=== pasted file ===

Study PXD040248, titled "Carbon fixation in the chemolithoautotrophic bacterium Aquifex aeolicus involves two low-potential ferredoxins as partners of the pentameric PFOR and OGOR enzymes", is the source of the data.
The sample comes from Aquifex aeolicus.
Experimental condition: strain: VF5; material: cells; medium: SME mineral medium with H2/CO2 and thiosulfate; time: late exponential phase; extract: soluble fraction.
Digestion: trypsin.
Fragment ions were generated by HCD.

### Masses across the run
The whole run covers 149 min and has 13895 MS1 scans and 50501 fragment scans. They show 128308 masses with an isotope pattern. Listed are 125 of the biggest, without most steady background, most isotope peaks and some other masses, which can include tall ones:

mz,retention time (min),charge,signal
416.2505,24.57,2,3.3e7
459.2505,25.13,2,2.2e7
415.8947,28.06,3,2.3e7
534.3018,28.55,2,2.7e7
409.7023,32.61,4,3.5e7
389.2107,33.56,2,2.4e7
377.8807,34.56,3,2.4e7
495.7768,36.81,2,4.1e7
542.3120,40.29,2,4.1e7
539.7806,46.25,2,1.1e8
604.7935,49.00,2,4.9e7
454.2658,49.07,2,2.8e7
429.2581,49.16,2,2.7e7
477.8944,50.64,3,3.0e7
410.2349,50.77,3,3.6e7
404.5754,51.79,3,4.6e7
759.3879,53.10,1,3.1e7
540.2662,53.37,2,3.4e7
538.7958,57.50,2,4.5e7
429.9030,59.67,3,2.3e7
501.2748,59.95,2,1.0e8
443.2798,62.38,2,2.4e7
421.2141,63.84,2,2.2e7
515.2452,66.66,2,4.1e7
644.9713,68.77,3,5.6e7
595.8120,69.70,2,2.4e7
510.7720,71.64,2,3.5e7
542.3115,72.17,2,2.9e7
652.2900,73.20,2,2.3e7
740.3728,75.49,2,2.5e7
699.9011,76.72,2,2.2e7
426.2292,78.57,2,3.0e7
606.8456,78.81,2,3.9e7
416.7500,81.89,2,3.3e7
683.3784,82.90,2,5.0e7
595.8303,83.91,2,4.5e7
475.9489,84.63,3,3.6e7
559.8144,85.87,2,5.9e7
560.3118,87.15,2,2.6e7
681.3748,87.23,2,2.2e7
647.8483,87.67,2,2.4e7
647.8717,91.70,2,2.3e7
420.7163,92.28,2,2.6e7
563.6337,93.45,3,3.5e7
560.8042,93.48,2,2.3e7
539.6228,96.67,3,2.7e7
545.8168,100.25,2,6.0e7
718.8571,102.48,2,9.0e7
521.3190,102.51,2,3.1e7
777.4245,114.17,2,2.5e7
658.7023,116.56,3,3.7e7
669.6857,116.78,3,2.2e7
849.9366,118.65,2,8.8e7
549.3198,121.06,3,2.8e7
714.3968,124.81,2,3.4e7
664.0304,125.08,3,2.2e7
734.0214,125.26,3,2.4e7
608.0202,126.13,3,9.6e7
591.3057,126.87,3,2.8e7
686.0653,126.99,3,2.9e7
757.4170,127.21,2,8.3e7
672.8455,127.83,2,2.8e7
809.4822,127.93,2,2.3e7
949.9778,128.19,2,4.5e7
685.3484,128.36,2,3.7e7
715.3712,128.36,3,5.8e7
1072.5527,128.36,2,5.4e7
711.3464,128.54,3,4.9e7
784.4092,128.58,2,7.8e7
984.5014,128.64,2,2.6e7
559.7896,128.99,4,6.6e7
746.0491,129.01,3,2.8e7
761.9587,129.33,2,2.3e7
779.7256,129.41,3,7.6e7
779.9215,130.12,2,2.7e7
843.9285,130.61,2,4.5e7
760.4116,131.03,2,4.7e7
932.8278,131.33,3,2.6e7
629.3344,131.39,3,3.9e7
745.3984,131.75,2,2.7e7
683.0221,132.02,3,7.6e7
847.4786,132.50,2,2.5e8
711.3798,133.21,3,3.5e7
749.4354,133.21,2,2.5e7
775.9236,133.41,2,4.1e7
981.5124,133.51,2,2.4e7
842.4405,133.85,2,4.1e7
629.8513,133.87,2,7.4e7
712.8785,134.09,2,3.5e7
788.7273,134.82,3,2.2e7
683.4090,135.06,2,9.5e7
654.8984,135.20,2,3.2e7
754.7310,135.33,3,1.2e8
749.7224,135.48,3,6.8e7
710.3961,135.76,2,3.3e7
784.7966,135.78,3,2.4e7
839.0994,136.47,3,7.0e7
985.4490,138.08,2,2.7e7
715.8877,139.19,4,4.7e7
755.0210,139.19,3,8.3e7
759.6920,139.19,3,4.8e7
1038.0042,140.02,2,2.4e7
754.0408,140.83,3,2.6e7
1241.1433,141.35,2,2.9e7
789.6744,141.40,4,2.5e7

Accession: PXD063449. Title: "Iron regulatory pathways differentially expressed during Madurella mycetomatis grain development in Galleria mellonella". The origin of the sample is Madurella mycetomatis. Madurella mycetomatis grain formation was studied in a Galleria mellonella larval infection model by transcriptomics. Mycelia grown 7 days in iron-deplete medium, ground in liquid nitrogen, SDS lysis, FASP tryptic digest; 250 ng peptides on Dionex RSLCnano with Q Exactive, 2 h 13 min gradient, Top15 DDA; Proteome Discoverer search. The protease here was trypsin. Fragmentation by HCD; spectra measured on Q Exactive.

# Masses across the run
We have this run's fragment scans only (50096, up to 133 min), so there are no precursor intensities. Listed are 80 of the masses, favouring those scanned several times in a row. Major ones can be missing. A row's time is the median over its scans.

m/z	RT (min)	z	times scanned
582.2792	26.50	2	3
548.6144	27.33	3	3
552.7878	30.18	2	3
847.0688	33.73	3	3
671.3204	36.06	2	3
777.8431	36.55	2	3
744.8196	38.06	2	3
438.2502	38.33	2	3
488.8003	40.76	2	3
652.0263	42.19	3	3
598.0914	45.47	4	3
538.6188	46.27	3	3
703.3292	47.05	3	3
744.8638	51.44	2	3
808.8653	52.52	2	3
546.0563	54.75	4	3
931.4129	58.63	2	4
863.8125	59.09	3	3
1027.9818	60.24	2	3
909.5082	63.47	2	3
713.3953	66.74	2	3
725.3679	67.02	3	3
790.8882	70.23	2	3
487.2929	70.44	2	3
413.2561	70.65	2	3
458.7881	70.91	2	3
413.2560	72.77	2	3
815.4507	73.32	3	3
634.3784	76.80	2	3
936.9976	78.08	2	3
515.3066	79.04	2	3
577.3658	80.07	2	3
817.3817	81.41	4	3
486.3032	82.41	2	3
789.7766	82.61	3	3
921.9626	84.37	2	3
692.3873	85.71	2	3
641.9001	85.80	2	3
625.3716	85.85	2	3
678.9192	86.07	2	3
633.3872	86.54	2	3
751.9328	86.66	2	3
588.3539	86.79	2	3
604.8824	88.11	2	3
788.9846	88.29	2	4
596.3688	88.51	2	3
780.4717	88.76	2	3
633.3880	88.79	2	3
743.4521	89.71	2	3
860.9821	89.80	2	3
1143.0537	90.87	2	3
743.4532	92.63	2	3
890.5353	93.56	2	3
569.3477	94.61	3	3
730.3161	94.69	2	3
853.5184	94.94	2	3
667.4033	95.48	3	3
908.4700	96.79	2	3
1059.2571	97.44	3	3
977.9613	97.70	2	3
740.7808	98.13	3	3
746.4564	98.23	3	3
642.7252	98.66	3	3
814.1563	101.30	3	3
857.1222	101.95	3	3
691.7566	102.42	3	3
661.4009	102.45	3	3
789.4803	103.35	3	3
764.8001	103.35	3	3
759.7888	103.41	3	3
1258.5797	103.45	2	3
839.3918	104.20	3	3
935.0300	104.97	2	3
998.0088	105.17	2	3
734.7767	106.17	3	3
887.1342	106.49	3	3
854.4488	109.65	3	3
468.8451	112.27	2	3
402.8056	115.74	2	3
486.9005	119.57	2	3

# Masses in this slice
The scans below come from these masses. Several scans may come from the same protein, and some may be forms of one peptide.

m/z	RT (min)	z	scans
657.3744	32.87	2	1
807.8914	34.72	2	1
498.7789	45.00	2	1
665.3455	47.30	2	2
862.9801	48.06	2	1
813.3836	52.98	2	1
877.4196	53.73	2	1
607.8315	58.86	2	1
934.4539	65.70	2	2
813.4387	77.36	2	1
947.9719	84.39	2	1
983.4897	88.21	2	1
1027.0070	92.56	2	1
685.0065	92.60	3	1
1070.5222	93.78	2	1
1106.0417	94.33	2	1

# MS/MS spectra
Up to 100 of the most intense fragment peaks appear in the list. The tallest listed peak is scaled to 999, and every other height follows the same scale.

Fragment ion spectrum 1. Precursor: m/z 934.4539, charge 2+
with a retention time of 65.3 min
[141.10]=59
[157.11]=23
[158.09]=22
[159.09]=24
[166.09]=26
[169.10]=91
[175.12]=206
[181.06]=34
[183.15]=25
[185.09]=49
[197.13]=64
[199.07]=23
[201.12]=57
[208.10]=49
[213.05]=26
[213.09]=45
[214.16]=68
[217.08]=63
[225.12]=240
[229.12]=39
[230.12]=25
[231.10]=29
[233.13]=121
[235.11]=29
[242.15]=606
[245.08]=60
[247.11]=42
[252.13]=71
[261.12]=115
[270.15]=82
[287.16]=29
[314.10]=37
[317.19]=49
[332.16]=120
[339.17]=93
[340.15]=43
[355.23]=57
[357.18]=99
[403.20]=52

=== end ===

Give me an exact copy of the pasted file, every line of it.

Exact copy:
Study PXD040248, titled "Carbon fixation in the chemolithoautotrophic bacterium Aquifex aeolicus involves two low-potential ferredoxins as partners of the pentameric PFOR and OGOR enzymes", is the source of the data.
The sample comes from Aquifex aeolicus.
Experimental condition: strain: VF5; material: cells; medium: SME mineral medium with H2/CO2 and thiosulfate; time: late exponential phase; extract: soluble fraction.
Digestion: trypsin.
Fragment ions were generated by HCD.

### Masses across the run
The whole run covers 149 min and has 13895 MS1 scans and 50501 fragment scans. They show 128308 masses with an isotope pattern. Listed are 125 of the biggest, without most steady background, most isotope peaks and some other masses, which can include tall ones:

mz,retention time (min),charge,signal
416.2505,24.57,2,3.3e7
459.2505,25.13,2,2.2e7
415.8947,28.06,3,2.3e7
534.3018,28.55,2,2.7e7
409.7023,32.61,4,3.5e7
389.2107,33.56,2,2.4e7
377.8807,34.56,3,2.4e7
495.7768,36.81,2,4.1e7
542.3120,40.29,2,4.1e7
539.7806,46.25,2,1.1e8
604.7935,49.00,2,4.9e7
454.2658,49.07,2,2.8e7
429.2581,49.16,2,2.7e7
477.8944,50.64,3,3.0e7
410.2349,50.77,3,3.6e7
404.5754,51.79,3,4.6e7
759.3879,53.10,1,3.1e7
540.2662,53.37,2,3.4e7
538.7958,57.50,2,4.5e7
429.9030,59.67,3,2.3e7
501.2748,59.95,2,1.0e8
443.2798,62.38,2,2.4e7
421.2141,63.84,2,2.2e7
515.2452,66.66,2,4.1e7
644.9713,68.77,3,5.6e7
595.8120,69.70,2,2.4e7
510.7720,71.64,2,3.5e7
542.3115,72.17,2,2.9e7
652.2900,73.20,2,2.3e7
740.3728,75.49,2,2.5e7
699.9011,76.72,2,2.2e7
426.2292,78.57,2,3.0e7
606.8456,78.81,2,3.9e7
416.7500,81.89,2,3.3e7
683.3784,82.90,2,5.0e7
595.8303,83.91,2,4.5e7
475.9489,84.63,3,3.6e7
559.8144,85.87,2,5.9e7
560.3118,87.15,2,2.6e7
681.3748,87.23,2,2.2e7
647.8483,87.67,2,2.4e7
647.8717,91.70,2,2.3e7
420.7163,92.28,2,2.6e7
563.6337,93.45,3,3.5e7
560.8042,93.48,2,2.3e7
539.6228,96.67,3,2.7e7
545.8168,100.25,2,6.0e7
718.8571,102.48,2,9.0e7
521.3190,102.51,2,3.1e7
777.4245,114.17,2,2.5e7
658.7023,116.56,3,3.7e7
669.6857,116.78,3,2.2e7
849.9366,118.65,2,8.8e7
549.3198,121.06,3,2.8e7
714.3968,124.81,2,3.4e7
664.0304,125.08,3,2.2e7
734.0214,125.26,3,2.4e7
608.0202,126.13,3,9.6e7
591.3057,126.87,3,2.8e7
686.0653,126.99,3,2.9e7
757.4170,127.21,2,8.3e7
672.8455,127.83,2,2.8e7
809.4822,127.93,2,2.3e7
949.9778,128.19,2,4.5e7
685.3484,128.36,2,3.7e7
715.3712,128.36,3,5.8e7
1072.5527,128.36,2,5.4e7
711.3464,128.54,3,4.9e7
784.4092,128.58,2,7.8e7
984.5014,128.64,2,2.6e7
559.7896,128.99,4,6.6e7
746.0491,129.01,3,2.8e7
761.9587,129.33,2,2.3e7
779.7256,129.41,3,7.6e7
779.9215,130.12,2,2.7e7
843.9285,130.61,2,4.5e7
760.4116,131.03,2,4.7e7
932.8278,131.33,3,2.6e7
629.3344,131.39,3,3.9e7
745.3984,131.75,2,2.7e7
683.0221,132.02,3,7.6e7
847.4786,132.50,2,2.5e8
711.3798,133.21,3,3.5e7
749.4354,133.21,2,2.5e7
775.9236,133.41,2,4.1e7
981.5124,133.51,2,2.4e7
842.4405,133.85,2,4.1e7
629.8513,133.87,2,7.4e7
712.8785,134.09,2,3.5e7
788.7273,134.82,3,2.2e7
683.4090,135.06,2,9.5e7
654.8984,135.20,2,3.2e7
754.7310,135.33,3,1.2e8
749.7224,135.48,3,6.8e7
710.3961,135.76,2,3.3e7
784.7966,135.78,3,2.4e7
839.0994,136.47,3,7.0e7
985.4490,138.08,2,2.7e7
715.8877,139.19,4,4.7e7
755.0210,139.19,3,8.3e7
759.6920,139.19,3,4.8e7
1038.0042,140.02,2,2.4e7
754.0408,140.83,3,2.6e7
1241.1433,141.35,2,2.9e7
789.6744,141.40,4,2.5e7

Accession: PXD063449. Title: "Iron regulatory pathways differentially expressed during Madurella mycetomatis grain development in Galleria mellonella". The origin of the sample is Madurella mycetomatis. Madurella mycetomatis grain formation was studied in a Galleria mellonella larval infection model by transcriptomics. Mycelia grown 7 days in iron-deplete medium, ground in liquid nitrogen, SDS lysis, FASP tryptic digest; 250 ng peptides on Dionex RSLCnano with Q Exactive, 2 h 13 min gradient, Top15 DDA; Proteome Discoverer search. The protease here was trypsin. Fragmentation by HCD; spectra measured on Q Exactive.

# Masses across the run
We have this run's fragment scans only (50096, up to 133 min), so there are no precursor intensities. Listed are 80 of the masses, favouring those scanned several times in a row. Major ones can be missing. A row's time is the median over its scans.

m/z	RT (min)	z	times scanned
582.2792	26.50	2	3
548.6144	27.33	3	3
552.7878	30.18	2	3
847.0688	33.73	3	3
671.3204	36.06	2	3
777.8431	36.55	2	3
744.8196	38.06	2	3
438.2502	38.33	2	3
488.8003	40.76	2	3
652.0263	42.19	3	3
598.0914	45.47	4	3
538.6188	46.27	3	3
703.3292	47.05	3	3
744.8638	51.44	2	3
808.8653	52.52	2	3
546.0563	54.75	4	3
931.4129	58.63	2	4
863.8125	59.09	3	3
1027.9818	60.24	2	3
909.5082	63.47	2	3
713.3953	66.74	2	3
725.3679	67.02	3	3
790.8882	70.23	2	3
487.2929	70.44	2	3
413.2561	70.65	2	3
458.7881	70.91	2	3
413.2560	72.77	2	3
815.4507	73.32	3	3
634.3784	76.80	2	3
936.9976	78.08	2	3
515.3066	79.04	2	3
577.3658	80.07	2	3
817.3817	81.41	4	3
486.3032	82.41	2	3
789.7766	82.61	3	3
921.9626	84.37	2	3
692.3873	85.71	2	3
641.9001	85.80	2	3
625.3716	85.85	2	3
678.9192	86.07	2	3
633.3872	86.54	2	3
751.9328	86.66	2	3
588.3539	86.79	2	3
604.8824	88.11	2	3
788.9846	88.29	2	4
596.3688	88.51	2	3
780.4717	88.76	2	3
633.3880	88.79	2	3
743.4521	89.71	2	3
860.9821	89.80	2	3
1143.0537	90.87	2	3
743.4532	92.63	2	3
890.5353	93.56	2	3
569.3477	94.61	3	3
730.3161	94.69	2	3
853.5184	94.94	2	3
667.4033	95.48	3	3
908.4700	96.79	2	3
1059.2571	97.44	3	3
977.9613	97.70	2	3
740.7808	98.13	3	3
746.4564	98.23	3	3
642.7252	98.66	3	3
814.1563	101.30	3	3
857.1222	101.95	3	3
691.7566	102.42	3	3
661.4009	102.45	3	3
789.4803	103.35	3	3
764.8001	103.35	3	3
759.7888	103.41	3	3
1258.5797	103.45	2	3
839.3918	104.20	3	3
935.0300	104.97	2	3
998.0088	105.17	2	3
734.7767	106.17	3	3
887.1342	106.49	3	3
854.4488	109.65	3	3
468.8451	112.27	2	3
402.8056	115.74	2	3
486.9005	119.57	2	3

# Masses in this slice
The scans below come from these masses. Several scans may come from the same protein, and some may be forms of one peptide.

m/z	RT (min)	z	scans
657.3744	32.87	2	1
807.8914	34.72	2	1
498.7789	45.00	2	1
665.3455	47.30	2	2
862.9801	48.06	2	1
813.3836	52.98	2	1
877.4196	53.73	2	1
607.8315	58.86	2	1
934.4539	65.70	2	2
813.4387	77.36	2	1
947.9719	84.39	2	1
983.4897	88.21	2	1
1027.0070	92.56	2	1
685.0065	92.60	3	1
1070.5222	93.78	2	1
1106.0417	94.33	2	1

# MS/MS spectra
Up to 100 of the most intense fragment peaks appear in the list. The tallest listed peak is scaled to 999, and every other height follows the same scale.

Fragment ion spectrum 1. Precursor: m/z 934.4539, charge 2+
with a retention time of 65.3 min
[141.10]=59
[157.11]=23
[158.09]=22
[159.09]=24
[166.09]=26
[169.10]=91
[175.12]=206
[181.06]=34
[183.15]=25
[185.09]=49
[197.13]=64
[199.07]=23
[201.12]=57
[208.10]=49
[213.05]=26
[213.09]=45
[214.16]=68
[217.08]=63
[225.12]=240
[229.12]=39
[230.12]=25
[231.10]=29
[233.13]=121
[235.11]=29
[242.15]=606
[245.08]=60
[247.11]=42
[252.13]=71
[261.12]=115
[270.15]=82
[287.16]=29
[314.10]=37
[317.19]=49
[332.16]=120
[339.17]=93
[340.15]=43
[355.23]=57
[357.18]=99
[403.20]=52